To See and Be Seen

In Abraham Maslow’s famous Hierarchy of Needs, our fundamental basic needs revolve around “shelter” and “safety.” After these basic but essential requirements are met, we ascend to the next level of psychological needs, such as belonging and love, which are satisfied by intimate relationships and friends. Broken down, intimacy can be understood as “Into Me See” and is experienced when others truly see into us and we into them.

Why Do We Fear Intimacy?

Many of us go through life with fearing intimacy because we don’t want to let down our guard. When we have experienced losses and heartbreak, it’s a natural tendency to self-protect from further pain. We don’t want to be utterly emotionally dependent, to need anyone so badly that if they were gone, we feel as if we couldn’t go on. So we sacrifice the real joy of intimacy for the illusion of safety.

And illusion it is, for the avoidance of risk is a short-term reward. What we don’t understand, sadly, is that in the long run and over time, these short-term benefits translate into the greatest harm of them all—the failure to achieve individual and relationship potential. As the saying goes, “Ships are safe in the harbor. But that’s not what ships are built for.”

Others avoid intimacy because deep down they are afraid that if others knew who they really were, they would be rejected. They can’t take that risk. But they pay a terrible price for their distrust, and in so doing, diminish those innate psychological needs for love, belonging and connection. The willingness to disclose our inner selves in the face of that fear depends on the courage to be vulnerable. When we allow ourselves to be seen and known on an intimate level, it is nothing short of a daring and audacious act of bravery.

In the words of Brad Meltzer, “There’s nothing more intimate in life than simply being understood. And understanding someone else.” So, it’s not a coincidence that the biblical term for sexual intimacy is “to know.” But without “knowing,” there is no “seeing.” And without “seeing,” how can you say you love? The unfolding of one soul to another requires a steady emotional investment over time. Intimacy is a process; there are no shortcuts.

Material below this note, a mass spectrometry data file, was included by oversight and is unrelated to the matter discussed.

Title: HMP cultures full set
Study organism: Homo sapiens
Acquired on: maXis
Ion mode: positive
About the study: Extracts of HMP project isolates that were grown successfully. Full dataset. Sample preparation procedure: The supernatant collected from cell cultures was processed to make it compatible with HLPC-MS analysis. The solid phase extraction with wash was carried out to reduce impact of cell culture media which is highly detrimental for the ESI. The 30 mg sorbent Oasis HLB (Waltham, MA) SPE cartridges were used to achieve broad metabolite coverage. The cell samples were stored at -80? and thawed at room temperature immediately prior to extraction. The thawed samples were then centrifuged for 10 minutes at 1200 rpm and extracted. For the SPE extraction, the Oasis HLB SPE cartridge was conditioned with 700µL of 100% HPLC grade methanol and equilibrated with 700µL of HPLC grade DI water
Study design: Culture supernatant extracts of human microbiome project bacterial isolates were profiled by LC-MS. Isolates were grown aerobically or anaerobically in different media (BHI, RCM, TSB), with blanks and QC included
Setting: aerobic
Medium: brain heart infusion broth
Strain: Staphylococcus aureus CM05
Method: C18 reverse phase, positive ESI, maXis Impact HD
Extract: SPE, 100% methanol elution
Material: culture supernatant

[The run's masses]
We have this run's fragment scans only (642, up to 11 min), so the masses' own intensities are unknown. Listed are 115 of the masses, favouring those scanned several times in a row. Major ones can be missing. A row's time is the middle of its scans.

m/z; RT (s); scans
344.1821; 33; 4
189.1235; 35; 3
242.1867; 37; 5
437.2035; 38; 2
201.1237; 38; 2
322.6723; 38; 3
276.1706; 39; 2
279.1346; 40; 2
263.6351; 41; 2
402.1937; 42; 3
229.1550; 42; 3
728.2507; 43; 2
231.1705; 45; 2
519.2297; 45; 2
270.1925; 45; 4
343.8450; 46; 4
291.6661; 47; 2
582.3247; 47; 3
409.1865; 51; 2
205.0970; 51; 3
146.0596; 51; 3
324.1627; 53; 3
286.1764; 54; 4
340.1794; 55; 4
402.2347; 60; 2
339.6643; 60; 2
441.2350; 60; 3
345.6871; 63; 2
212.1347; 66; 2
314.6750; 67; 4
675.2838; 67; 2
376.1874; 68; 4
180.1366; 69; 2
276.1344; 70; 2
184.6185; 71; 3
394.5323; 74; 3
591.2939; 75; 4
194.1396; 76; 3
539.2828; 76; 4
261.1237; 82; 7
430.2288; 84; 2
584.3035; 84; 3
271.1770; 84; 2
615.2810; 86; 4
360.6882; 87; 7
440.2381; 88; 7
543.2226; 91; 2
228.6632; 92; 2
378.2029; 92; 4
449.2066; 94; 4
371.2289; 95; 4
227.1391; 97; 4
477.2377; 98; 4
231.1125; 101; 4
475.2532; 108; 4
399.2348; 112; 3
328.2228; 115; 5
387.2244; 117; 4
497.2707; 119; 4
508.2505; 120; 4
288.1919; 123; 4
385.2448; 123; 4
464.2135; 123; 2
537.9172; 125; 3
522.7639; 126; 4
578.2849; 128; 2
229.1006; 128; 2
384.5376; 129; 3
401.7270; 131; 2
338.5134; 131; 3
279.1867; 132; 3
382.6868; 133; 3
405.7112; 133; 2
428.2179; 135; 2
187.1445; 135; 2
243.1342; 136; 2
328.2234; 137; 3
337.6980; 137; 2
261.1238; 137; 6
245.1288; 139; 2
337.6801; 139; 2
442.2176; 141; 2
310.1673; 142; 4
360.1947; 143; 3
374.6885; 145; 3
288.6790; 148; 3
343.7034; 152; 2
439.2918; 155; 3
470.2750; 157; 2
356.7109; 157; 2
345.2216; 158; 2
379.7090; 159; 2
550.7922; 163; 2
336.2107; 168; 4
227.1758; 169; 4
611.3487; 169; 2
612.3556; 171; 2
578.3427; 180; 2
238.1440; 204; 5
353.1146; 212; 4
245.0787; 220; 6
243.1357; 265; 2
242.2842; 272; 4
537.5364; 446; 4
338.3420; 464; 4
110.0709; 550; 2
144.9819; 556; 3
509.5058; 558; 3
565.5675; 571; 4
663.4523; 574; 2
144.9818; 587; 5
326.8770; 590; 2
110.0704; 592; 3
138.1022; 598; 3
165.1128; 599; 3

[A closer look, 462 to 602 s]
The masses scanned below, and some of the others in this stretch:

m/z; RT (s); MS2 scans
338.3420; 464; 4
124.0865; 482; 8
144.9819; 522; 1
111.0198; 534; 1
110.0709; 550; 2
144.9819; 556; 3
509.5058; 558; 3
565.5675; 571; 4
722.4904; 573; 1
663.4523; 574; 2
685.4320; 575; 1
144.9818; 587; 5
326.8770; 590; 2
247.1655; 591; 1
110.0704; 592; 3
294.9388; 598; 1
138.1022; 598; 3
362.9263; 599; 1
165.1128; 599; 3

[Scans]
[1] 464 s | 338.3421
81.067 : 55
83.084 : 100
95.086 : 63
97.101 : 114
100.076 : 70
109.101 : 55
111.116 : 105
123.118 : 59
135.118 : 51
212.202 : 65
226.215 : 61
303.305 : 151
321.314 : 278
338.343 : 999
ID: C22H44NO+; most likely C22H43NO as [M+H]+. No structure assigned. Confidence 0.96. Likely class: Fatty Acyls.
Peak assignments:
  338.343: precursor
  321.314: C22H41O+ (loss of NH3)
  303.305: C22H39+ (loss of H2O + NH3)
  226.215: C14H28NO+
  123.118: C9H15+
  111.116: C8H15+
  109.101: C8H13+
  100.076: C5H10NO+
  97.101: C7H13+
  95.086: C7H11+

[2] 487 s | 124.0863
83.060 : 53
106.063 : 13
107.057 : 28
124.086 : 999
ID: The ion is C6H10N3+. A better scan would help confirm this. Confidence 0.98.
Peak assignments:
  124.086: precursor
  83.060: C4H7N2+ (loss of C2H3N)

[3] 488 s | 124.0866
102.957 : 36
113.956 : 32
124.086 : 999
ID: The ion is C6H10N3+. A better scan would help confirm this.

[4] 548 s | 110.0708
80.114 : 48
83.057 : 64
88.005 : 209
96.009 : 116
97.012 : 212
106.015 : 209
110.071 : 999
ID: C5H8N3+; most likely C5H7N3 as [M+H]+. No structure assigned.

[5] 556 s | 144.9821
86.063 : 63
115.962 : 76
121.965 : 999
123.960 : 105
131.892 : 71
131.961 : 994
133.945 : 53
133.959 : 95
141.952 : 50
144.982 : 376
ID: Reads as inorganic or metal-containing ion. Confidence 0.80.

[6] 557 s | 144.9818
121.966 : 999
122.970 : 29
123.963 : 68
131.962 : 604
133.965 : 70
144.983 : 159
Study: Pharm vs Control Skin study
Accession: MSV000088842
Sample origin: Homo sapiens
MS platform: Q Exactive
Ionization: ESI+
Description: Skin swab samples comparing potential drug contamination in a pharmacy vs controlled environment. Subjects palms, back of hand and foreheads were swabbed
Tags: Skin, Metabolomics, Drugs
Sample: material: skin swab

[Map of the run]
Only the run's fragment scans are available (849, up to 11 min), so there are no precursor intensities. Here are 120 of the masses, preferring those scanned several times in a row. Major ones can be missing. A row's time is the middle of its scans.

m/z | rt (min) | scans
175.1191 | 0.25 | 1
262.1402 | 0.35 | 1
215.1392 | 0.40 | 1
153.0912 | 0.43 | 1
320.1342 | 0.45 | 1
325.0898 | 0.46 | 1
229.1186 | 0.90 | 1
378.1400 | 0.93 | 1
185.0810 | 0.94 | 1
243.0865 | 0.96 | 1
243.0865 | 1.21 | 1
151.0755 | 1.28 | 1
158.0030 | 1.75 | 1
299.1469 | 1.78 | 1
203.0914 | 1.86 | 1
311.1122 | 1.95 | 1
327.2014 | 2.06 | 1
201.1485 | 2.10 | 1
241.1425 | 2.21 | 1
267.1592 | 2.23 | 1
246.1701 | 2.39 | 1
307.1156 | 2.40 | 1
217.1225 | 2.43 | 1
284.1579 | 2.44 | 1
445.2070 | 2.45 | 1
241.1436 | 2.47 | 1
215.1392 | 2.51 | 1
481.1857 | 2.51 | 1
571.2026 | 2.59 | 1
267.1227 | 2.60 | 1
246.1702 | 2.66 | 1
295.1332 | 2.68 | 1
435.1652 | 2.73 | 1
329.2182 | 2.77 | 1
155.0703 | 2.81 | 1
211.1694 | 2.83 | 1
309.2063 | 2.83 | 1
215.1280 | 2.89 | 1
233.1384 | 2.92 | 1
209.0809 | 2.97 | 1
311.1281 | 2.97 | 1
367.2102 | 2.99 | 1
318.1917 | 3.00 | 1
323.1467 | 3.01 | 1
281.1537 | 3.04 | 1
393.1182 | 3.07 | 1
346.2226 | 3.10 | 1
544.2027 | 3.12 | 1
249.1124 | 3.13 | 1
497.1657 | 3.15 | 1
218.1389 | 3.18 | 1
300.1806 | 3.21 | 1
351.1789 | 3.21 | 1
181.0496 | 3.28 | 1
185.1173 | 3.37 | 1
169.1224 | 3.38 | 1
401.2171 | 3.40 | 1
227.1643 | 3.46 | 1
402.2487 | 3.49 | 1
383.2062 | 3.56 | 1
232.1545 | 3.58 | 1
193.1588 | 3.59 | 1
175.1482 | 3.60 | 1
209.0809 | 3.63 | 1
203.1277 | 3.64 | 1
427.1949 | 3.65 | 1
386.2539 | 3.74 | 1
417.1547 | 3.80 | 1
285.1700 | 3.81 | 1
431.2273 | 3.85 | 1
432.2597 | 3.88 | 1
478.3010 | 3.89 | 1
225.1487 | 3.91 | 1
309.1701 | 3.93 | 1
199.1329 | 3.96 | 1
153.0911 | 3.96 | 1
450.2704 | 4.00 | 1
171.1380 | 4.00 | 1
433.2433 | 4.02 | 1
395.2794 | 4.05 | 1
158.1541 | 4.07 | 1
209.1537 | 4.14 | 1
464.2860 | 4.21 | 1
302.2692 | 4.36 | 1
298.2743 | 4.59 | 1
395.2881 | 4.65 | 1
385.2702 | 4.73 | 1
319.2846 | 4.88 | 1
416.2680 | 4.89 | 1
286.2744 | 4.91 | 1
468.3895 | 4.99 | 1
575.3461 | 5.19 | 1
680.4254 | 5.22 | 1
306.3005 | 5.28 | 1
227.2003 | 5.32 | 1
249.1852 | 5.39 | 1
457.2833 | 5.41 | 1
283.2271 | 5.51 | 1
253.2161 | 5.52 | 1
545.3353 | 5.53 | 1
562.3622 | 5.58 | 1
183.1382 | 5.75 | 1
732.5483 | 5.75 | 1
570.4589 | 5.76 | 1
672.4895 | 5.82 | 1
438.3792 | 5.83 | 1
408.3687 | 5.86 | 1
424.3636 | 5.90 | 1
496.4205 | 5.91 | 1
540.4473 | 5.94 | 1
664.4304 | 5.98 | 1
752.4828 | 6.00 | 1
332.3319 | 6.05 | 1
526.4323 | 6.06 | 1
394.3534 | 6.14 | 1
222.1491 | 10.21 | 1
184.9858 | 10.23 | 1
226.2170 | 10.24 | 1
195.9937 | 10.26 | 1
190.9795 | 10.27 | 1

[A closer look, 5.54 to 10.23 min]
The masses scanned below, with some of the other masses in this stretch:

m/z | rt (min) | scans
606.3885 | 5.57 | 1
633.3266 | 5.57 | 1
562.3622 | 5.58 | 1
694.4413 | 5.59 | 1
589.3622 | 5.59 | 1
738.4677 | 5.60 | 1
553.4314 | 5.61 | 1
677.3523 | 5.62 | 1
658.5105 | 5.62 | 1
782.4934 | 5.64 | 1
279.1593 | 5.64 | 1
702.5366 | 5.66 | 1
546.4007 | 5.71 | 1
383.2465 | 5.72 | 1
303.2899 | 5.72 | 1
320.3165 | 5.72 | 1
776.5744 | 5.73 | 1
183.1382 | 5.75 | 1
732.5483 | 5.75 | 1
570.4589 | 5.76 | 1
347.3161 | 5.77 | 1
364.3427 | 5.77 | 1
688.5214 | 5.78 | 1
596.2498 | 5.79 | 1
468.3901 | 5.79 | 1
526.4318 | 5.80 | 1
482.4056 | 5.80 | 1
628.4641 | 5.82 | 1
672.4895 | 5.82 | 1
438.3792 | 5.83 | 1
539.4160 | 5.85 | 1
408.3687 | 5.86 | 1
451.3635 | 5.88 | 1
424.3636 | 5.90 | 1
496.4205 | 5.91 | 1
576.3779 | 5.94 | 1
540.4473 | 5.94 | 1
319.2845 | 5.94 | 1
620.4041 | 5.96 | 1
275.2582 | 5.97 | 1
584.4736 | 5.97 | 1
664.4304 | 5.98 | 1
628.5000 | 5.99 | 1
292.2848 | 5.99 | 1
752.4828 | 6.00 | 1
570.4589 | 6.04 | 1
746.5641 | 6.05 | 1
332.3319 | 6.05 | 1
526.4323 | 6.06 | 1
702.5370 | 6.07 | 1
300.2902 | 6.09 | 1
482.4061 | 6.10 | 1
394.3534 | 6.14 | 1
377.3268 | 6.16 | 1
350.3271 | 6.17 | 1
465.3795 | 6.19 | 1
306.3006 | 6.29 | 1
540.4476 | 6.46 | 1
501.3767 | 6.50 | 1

What Do We See When We See?

Re’eh means “see.” “See!” Moses exhorts the Jewish people, “I present before you today a blessing and a curse.” Why the emphasis on this word, “seeing?” And isn’t the difference between a blessing and a curse obvious? What we “see,” however, is not a result of what we are looking at, but a function of who we are. How many times in your life have situations that you thought to be blessings turned out to be a curse, or vice versa? “Seeing” the difference between a blessing and a curse requires “knowing” what they, in fact, are.

And how do we know? By learning what a blessing or curse is in the eyes of our Creator—by seeing reality not through our subjective and distorted eyes, but through a G‑dly lens, as revealed to us by Torah.

Looking With G‑dly Eyes

A few weeks ago, we read the sublime words: “How goodly are thy tents O Jacob, thy dwelling places O Israel.” As a “Curser for Hire,” Bilaam was employed by Balak, the king of the Midianites, to destroy the Jewish people. With two embarrassing fails under his belt, Bilaam was under a lot of pressure, trying desperately to get the job done. But instead of spewing hateful rhetoric, he spoke effusive praise, blessings and an end-of-days prophecy that ends well for the Jewish people.

How was that even possible? Because the Torah tells us that in that fateful moment, Bilaam “lifted his eyes to be like G‑d.” In his natural state, Bilaam could only see the Jewish people through the distorted eyes of who he was: an anti-Semite. But when G‑d lifted the curtain to glimpse Divine reality, Bilaam saw a completely different reality. As we know, this clarity lasted but a moment; when Bilaam went back to who he was, his vision clouded once again.

Making the Moment Last

A moment of clarity is a gift. To sustain clarity, on the other hand, is a conscious choice. Therefore, G‑d urges us to see reality—not with eyes that deceive us, but with a G‑dly lens. By training ourselves to see reality with G‑dly eyes, we can transform ourselves into the kind of person who sees things as they are.

Such knowledge, however, can only come through an intimate connection with the Creator. And that takes time. It takes vulnerability and humility. And it takes courage. Recall Adam and Eve who “hid” from G‑d; they were afraid to be seen, to be known for what they had done, and in a foolish attempt at self-protection, they brought about their greatest harm.

Like it or not, G‑d knows you to the core and fiber of your being. And yet, you are special, distinctive and unique. And therefore, the situations you encounter in life are Divinely curated not for your entertainment but for your growth, and as a vehicle for greater connection and intimacy. Whether you see a challenging situation as the blessing of “growth-waiting-to-happen” or the curse of bitter disappointment depends on you. For it is when we are able to see, to know and to appreciate our blessings that we are truly blessed.